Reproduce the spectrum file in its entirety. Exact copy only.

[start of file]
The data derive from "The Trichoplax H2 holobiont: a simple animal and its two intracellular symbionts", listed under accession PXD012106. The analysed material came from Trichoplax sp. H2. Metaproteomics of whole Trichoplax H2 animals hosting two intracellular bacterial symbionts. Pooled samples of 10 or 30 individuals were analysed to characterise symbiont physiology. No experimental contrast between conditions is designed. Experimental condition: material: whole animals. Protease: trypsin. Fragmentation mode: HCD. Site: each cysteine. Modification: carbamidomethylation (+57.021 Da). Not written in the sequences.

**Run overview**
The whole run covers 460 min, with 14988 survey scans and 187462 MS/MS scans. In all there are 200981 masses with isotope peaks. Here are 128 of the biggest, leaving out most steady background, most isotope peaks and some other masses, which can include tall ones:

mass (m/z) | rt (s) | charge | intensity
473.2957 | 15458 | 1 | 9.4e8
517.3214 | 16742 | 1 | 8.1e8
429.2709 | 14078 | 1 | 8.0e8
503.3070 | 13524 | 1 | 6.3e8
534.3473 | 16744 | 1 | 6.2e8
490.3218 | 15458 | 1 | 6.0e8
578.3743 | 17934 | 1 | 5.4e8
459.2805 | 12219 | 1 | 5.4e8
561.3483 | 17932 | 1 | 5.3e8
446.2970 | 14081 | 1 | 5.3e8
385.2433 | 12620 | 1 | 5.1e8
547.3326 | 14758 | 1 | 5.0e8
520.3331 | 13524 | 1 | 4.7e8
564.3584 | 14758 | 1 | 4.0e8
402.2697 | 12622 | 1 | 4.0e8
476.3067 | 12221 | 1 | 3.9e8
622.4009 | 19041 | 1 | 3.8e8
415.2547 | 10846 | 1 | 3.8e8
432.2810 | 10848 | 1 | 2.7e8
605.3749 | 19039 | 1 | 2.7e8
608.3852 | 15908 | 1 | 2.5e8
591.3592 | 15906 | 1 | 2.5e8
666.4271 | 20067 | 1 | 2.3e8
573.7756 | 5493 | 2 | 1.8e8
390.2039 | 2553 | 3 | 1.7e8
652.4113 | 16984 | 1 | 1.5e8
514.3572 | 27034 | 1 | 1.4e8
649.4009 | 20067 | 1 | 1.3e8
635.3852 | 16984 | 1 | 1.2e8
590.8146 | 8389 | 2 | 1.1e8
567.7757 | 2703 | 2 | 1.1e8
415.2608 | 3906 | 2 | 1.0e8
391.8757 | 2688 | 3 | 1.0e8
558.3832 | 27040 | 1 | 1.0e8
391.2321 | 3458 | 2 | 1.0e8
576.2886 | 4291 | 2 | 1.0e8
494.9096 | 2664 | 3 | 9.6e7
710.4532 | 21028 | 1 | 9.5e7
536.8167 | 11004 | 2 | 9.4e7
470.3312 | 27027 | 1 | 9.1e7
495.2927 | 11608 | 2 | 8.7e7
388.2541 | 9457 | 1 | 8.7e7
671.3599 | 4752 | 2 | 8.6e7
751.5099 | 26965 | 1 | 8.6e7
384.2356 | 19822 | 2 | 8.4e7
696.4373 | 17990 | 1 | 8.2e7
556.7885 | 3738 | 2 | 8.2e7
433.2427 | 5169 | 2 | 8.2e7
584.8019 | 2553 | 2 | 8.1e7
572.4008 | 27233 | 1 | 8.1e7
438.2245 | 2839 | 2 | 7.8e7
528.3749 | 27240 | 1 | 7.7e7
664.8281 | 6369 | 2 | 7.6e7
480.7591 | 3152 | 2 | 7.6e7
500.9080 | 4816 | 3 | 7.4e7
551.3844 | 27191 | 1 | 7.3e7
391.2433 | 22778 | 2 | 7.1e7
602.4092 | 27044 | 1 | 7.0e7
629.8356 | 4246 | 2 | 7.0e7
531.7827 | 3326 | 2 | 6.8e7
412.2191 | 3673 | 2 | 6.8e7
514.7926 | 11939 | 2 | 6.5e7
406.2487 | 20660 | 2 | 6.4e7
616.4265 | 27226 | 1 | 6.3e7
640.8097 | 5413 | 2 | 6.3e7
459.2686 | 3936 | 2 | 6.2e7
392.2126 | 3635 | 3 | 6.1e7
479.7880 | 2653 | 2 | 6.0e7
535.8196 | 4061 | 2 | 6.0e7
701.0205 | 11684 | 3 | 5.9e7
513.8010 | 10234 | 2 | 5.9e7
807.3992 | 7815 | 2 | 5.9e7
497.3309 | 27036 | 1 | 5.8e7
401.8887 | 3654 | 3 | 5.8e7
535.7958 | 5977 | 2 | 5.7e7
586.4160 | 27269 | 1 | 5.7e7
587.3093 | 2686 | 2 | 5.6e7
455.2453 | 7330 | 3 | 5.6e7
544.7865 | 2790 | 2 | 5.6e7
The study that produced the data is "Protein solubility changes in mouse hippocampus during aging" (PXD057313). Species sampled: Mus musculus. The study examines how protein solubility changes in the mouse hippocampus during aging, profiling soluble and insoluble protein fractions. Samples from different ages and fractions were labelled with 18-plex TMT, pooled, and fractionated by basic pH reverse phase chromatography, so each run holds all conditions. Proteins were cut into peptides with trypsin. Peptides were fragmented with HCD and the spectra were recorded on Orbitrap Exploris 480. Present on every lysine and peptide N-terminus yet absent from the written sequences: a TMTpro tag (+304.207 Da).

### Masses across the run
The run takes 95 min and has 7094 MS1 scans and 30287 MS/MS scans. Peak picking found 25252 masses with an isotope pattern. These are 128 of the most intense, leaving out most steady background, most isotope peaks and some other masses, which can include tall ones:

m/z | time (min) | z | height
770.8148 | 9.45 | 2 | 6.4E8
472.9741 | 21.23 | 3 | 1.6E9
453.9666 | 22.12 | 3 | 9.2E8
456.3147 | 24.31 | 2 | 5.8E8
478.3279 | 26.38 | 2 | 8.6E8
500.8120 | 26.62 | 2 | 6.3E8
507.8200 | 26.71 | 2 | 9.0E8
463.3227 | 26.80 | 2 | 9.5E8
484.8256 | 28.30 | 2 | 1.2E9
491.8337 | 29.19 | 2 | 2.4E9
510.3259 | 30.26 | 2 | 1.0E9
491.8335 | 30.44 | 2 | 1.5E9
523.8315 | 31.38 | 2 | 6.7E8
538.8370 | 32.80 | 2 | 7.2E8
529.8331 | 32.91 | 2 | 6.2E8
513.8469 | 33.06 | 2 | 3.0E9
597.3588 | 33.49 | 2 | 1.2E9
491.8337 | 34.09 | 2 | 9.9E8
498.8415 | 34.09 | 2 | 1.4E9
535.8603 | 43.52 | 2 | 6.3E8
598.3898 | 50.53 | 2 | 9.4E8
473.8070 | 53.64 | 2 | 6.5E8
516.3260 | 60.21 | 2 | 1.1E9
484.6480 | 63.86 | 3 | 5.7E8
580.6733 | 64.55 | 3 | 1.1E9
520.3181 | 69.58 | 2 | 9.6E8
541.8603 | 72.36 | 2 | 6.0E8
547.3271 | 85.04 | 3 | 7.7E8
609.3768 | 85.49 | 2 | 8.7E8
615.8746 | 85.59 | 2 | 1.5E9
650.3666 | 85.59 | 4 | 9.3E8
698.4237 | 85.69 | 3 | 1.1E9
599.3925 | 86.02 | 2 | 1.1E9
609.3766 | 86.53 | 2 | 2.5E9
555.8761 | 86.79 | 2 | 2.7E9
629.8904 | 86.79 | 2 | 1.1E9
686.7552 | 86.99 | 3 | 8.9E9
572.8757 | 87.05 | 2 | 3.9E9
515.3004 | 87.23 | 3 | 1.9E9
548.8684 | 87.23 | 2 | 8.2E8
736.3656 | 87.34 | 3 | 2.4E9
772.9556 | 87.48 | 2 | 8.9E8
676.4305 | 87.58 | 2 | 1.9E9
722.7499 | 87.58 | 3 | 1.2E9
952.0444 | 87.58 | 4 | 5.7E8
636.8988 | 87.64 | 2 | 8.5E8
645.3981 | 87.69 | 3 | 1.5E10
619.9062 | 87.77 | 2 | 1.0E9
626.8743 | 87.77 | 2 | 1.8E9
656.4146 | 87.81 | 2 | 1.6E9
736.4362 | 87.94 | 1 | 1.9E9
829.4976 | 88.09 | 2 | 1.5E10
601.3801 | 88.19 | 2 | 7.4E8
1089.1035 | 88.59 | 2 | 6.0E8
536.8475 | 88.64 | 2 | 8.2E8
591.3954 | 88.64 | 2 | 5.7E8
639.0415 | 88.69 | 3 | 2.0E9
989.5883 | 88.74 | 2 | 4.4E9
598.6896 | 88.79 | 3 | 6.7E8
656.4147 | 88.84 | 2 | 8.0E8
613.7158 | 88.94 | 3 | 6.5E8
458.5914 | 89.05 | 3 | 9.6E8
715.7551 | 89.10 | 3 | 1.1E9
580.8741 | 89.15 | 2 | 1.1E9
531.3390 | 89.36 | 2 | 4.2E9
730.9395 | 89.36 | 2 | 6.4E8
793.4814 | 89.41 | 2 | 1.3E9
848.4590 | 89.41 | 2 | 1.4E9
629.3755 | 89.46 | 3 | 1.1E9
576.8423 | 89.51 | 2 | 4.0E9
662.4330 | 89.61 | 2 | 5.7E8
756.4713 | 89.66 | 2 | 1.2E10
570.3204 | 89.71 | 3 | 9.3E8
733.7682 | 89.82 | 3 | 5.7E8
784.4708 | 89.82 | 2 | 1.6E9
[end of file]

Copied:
The data derive from "The Trichoplax H2 holobiont: a simple animal and its two intracellular symbionts", listed under accession PXD012106. The analysed material came from Trichoplax sp. H2. Metaproteomics of whole Trichoplax H2 animals hosting two intracellular bacterial symbionts. Pooled samples of 10 or 30 individuals were analysed to characterise symbiont physiology. No experimental contrast between conditions is designed. Experimental condition: material: whole animals. Protease: trypsin. Fragmentation mode: HCD. Site: each cysteine. Modification: carbamidomethylation (+57.021 Da). Not written in the sequences.

**Run overview**
The whole run covers 460 min, with 14988 survey scans and 187462 MS/MS scans. In all there are 200981 masses with isotope peaks. Here are 128 of the biggest, leaving out most steady background, most isotope peaks and some other masses, which can include tall ones:

mass (m/z) | rt (s) | charge | intensity
473.2957 | 15458 | 1 | 9.4e8
517.3214 | 16742 | 1 | 8.1e8
429.2709 | 14078 | 1 | 8.0e8
503.3070 | 13524 | 1 | 6.3e8
534.3473 | 16744 | 1 | 6.2e8
490.3218 | 15458 | 1 | 6.0e8
578.3743 | 17934 | 1 | 5.4e8
459.2805 | 12219 | 1 | 5.4e8
561.3483 | 17932 | 1 | 5.3e8
446.2970 | 14081 | 1 | 5.3e8
385.2433 | 12620 | 1 | 5.1e8
547.3326 | 14758 | 1 | 5.0e8
520.3331 | 13524 | 1 | 4.7e8
564.3584 | 14758 | 1 | 4.0e8
402.2697 | 12622 | 1 | 4.0e8
476.3067 | 12221 | 1 | 3.9e8
622.4009 | 19041 | 1 | 3.8e8
415.2547 | 10846 | 1 | 3.8e8
432.2810 | 10848 | 1 | 2.7e8
605.3749 | 19039 | 1 | 2.7e8
608.3852 | 15908 | 1 | 2.5e8
591.3592 | 15906 | 1 | 2.5e8
666.4271 | 20067 | 1 | 2.3e8
573.7756 | 5493 | 2 | 1.8e8
390.2039 | 2553 | 3 | 1.7e8
652.4113 | 16984 | 1 | 1.5e8
514.3572 | 27034 | 1 | 1.4e8
649.4009 | 20067 | 1 | 1.3e8
635.3852 | 16984 | 1 | 1.2e8
590.8146 | 8389 | 2 | 1.1e8
567.7757 | 2703 | 2 | 1.1e8
415.2608 | 3906 | 2 | 1.0e8
391.8757 | 2688 | 3 | 1.0e8
558.3832 | 27040 | 1 | 1.0e8
391.2321 | 3458 | 2 | 1.0e8
576.2886 | 4291 | 2 | 1.0e8
494.9096 | 2664 | 3 | 9.6e7
710.4532 | 21028 | 1 | 9.5e7
536.8167 | 11004 | 2 | 9.4e7
470.3312 | 27027 | 1 | 9.1e7
495.2927 | 11608 | 2 | 8.7e7
388.2541 | 9457 | 1 | 8.7e7
671.3599 | 4752 | 2 | 8.6e7
751.5099 | 26965 | 1 | 8.6e7
384.2356 | 19822 | 2 | 8.4e7
696.4373 | 17990 | 1 | 8.2e7
556.7885 | 3738 | 2 | 8.2e7
433.2427 | 5169 | 2 | 8.2e7
584.8019 | 2553 | 2 | 8.1e7
572.4008 | 27233 | 1 | 8.1e7
438.2245 | 2839 | 2 | 7.8e7
528.3749 | 27240 | 1 | 7.7e7
664.8281 | 6369 | 2 | 7.6e7
480.7591 | 3152 | 2 | 7.6e7
500.9080 | 4816 | 3 | 7.4e7
551.3844 | 27191 | 1 | 7.3e7
391.2433 | 22778 | 2 | 7.1e7
602.4092 | 27044 | 1 | 7.0e7
629.8356 | 4246 | 2 | 7.0e7
531.7827 | 3326 | 2 | 6.8e7
412.2191 | 3673 | 2 | 6.8e7
514.7926 | 11939 | 2 | 6.5e7
406.2487 | 20660 | 2 | 6.4e7
616.4265 | 27226 | 1 | 6.3e7
640.8097 | 5413 | 2 | 6.3e7
459.2686 | 3936 | 2 | 6.2e7
392.2126 | 3635 | 3 | 6.1e7
479.7880 | 2653 | 2 | 6.0e7
535.8196 | 4061 | 2 | 6.0e7
701.0205 | 11684 | 3 | 5.9e7
513.8010 | 10234 | 2 | 5.9e7
807.3992 | 7815 | 2 | 5.9e7
497.3309 | 27036 | 1 | 5.8e7
401.8887 | 3654 | 3 | 5.8e7
535.7958 | 5977 | 2 | 5.7e7
586.4160 | 27269 | 1 | 5.7e7
587.3093 | 2686 | 2 | 5.6e7
455.2453 | 7330 | 3 | 5.6e7
544.7865 | 2790 | 2 | 5.6e7
The study that produced the data is "Protein solubility changes in mouse hippocampus during aging" (PXD057313). Species sampled: Mus musculus. The study examines how protein solubility changes in the mouse hippocampus during aging, profiling soluble and insoluble protein fractions. Samples from different ages and fractions were labelled with 18-plex TMT, pooled, and fractionated by basic pH reverse phase chromatography, so each run holds all conditions. Proteins were cut into peptides with trypsin. Peptides were fragmented with HCD and the spectra were recorded on Orbitrap Exploris 480. Present on every lysine and peptide N-terminus yet absent from the written sequences: a TMTpro tag (+304.207 Da).

### Masses across the run
The run takes 95 min and has 7094 MS1 scans and 30287 MS/MS scans. Peak picking found 25252 masses with an isotope pattern. These are 128 of the most intense, leaving out most steady background, most isotope peaks and some other masses, which can include tall ones:

m/z | time (min) | z | height
770.8148 | 9.45 | 2 | 6.4E8
472.9741 | 21.23 | 3 | 1.6E9
453.9666 | 22.12 | 3 | 9.2E8
456.3147 | 24.31 | 2 | 5.8E8
478.3279 | 26.38 | 2 | 8.6E8
500.8120 | 26.62 | 2 | 6.3E8
507.8200 | 26.71 | 2 | 9.0E8
463.3227 | 26.80 | 2 | 9.5E8
484.8256 | 28.30 | 2 | 1.2E9
491.8337 | 29.19 | 2 | 2.4E9
510.3259 | 30.26 | 2 | 1.0E9
491.8335 | 30.44 | 2 | 1.5E9
523.8315 | 31.38 | 2 | 6.7E8
538.8370 | 32.80 | 2 | 7.2E8
529.8331 | 32.91 | 2 | 6.2E8
513.8469 | 33.06 | 2 | 3.0E9
597.3588 | 33.49 | 2 | 1.2E9
491.8337 | 34.09 | 2 | 9.9E8
498.8415 | 34.09 | 2 | 1.4E9
535.8603 | 43.52 | 2 | 6.3E8
598.3898 | 50.53 | 2 | 9.4E8
473.8070 | 53.64 | 2 | 6.5E8
516.3260 | 60.21 | 2 | 1.1E9
484.6480 | 63.86 | 3 | 5.7E8
580.6733 | 64.55 | 3 | 1.1E9
520.3181 | 69.58 | 2 | 9.6E8
541.8603 | 72.36 | 2 | 6.0E8
547.3271 | 85.04 | 3 | 7.7E8
609.3768 | 85.49 | 2 | 8.7E8
615.8746 | 85.59 | 2 | 1.5E9
650.3666 | 85.59 | 4 | 9.3E8
698.4237 | 85.69 | 3 | 1.1E9
599.3925 | 86.02 | 2 | 1.1E9
609.3766 | 86.53 | 2 | 2.5E9
555.8761 | 86.79 | 2 | 2.7E9
629.8904 | 86.79 | 2 | 1.1E9
686.7552 | 86.99 | 3 | 8.9E9
572.8757 | 87.05 | 2 | 3.9E9
515.3004 | 87.23 | 3 | 1.9E9
548.8684 | 87.23 | 2 | 8.2E8
736.3656 | 87.34 | 3 | 2.4E9
772.9556 | 87.48 | 2 | 8.9E8
676.4305 | 87.58 | 2 | 1.9E9
722.7499 | 87.58 | 3 | 1.2E9
952.0444 | 87.58 | 4 | 5.7E8
636.8988 | 87.64 | 2 | 8.5E8
645.3981 | 87.69 | 3 | 1.5E10
619.9062 | 87.77 | 2 | 1.0E9
626.8743 | 87.77 | 2 | 1.8E9
656.4146 | 87.81 | 2 | 1.6E9
736.4362 | 87.94 | 1 | 1.9E9
829.4976 | 88.09 | 2 | 1.5E10
601.3801 | 88.19 | 2 | 7.4E8
1089.1035 | 88.59 | 2 | 6.0E8
536.8475 | 88.64 | 2 | 8.2E8
591.3954 | 88.64 | 2 | 5.7E8
639.0415 | 88.69 | 3 | 2.0E9
989.5883 | 88.74 | 2 | 4.4E9
598.6896 | 88.79 | 3 | 6.7E8
656.4147 | 88.84 | 2 | 8.0E8
613.7158 | 88.94 | 3 | 6.5E8
458.5914 | 89.05 | 3 | 9.6E8
715.7551 | 89.10 | 3 | 1.1E9
580.8741 | 89.15 | 2 | 1.1E9
531.3390 | 89.36 | 2 | 4.2E9
730.9395 | 89.36 | 2 | 6.4E8
793.4814 | 89.41 | 2 | 1.3E9
848.4590 | 89.41 | 2 | 1.4E9
629.3755 | 89.46 | 3 | 1.1E9
576.8423 | 89.51 | 2 | 4.0E9
662.4330 | 89.61 | 2 | 5.7E8
756.4713 | 89.66 | 2 | 1.2E10
570.3204 | 89.71 | 3 | 9.3E8
733.7682 | 89.82 | 3 | 5.7E8
784.4708 | 89.82 | 2 | 1.6E9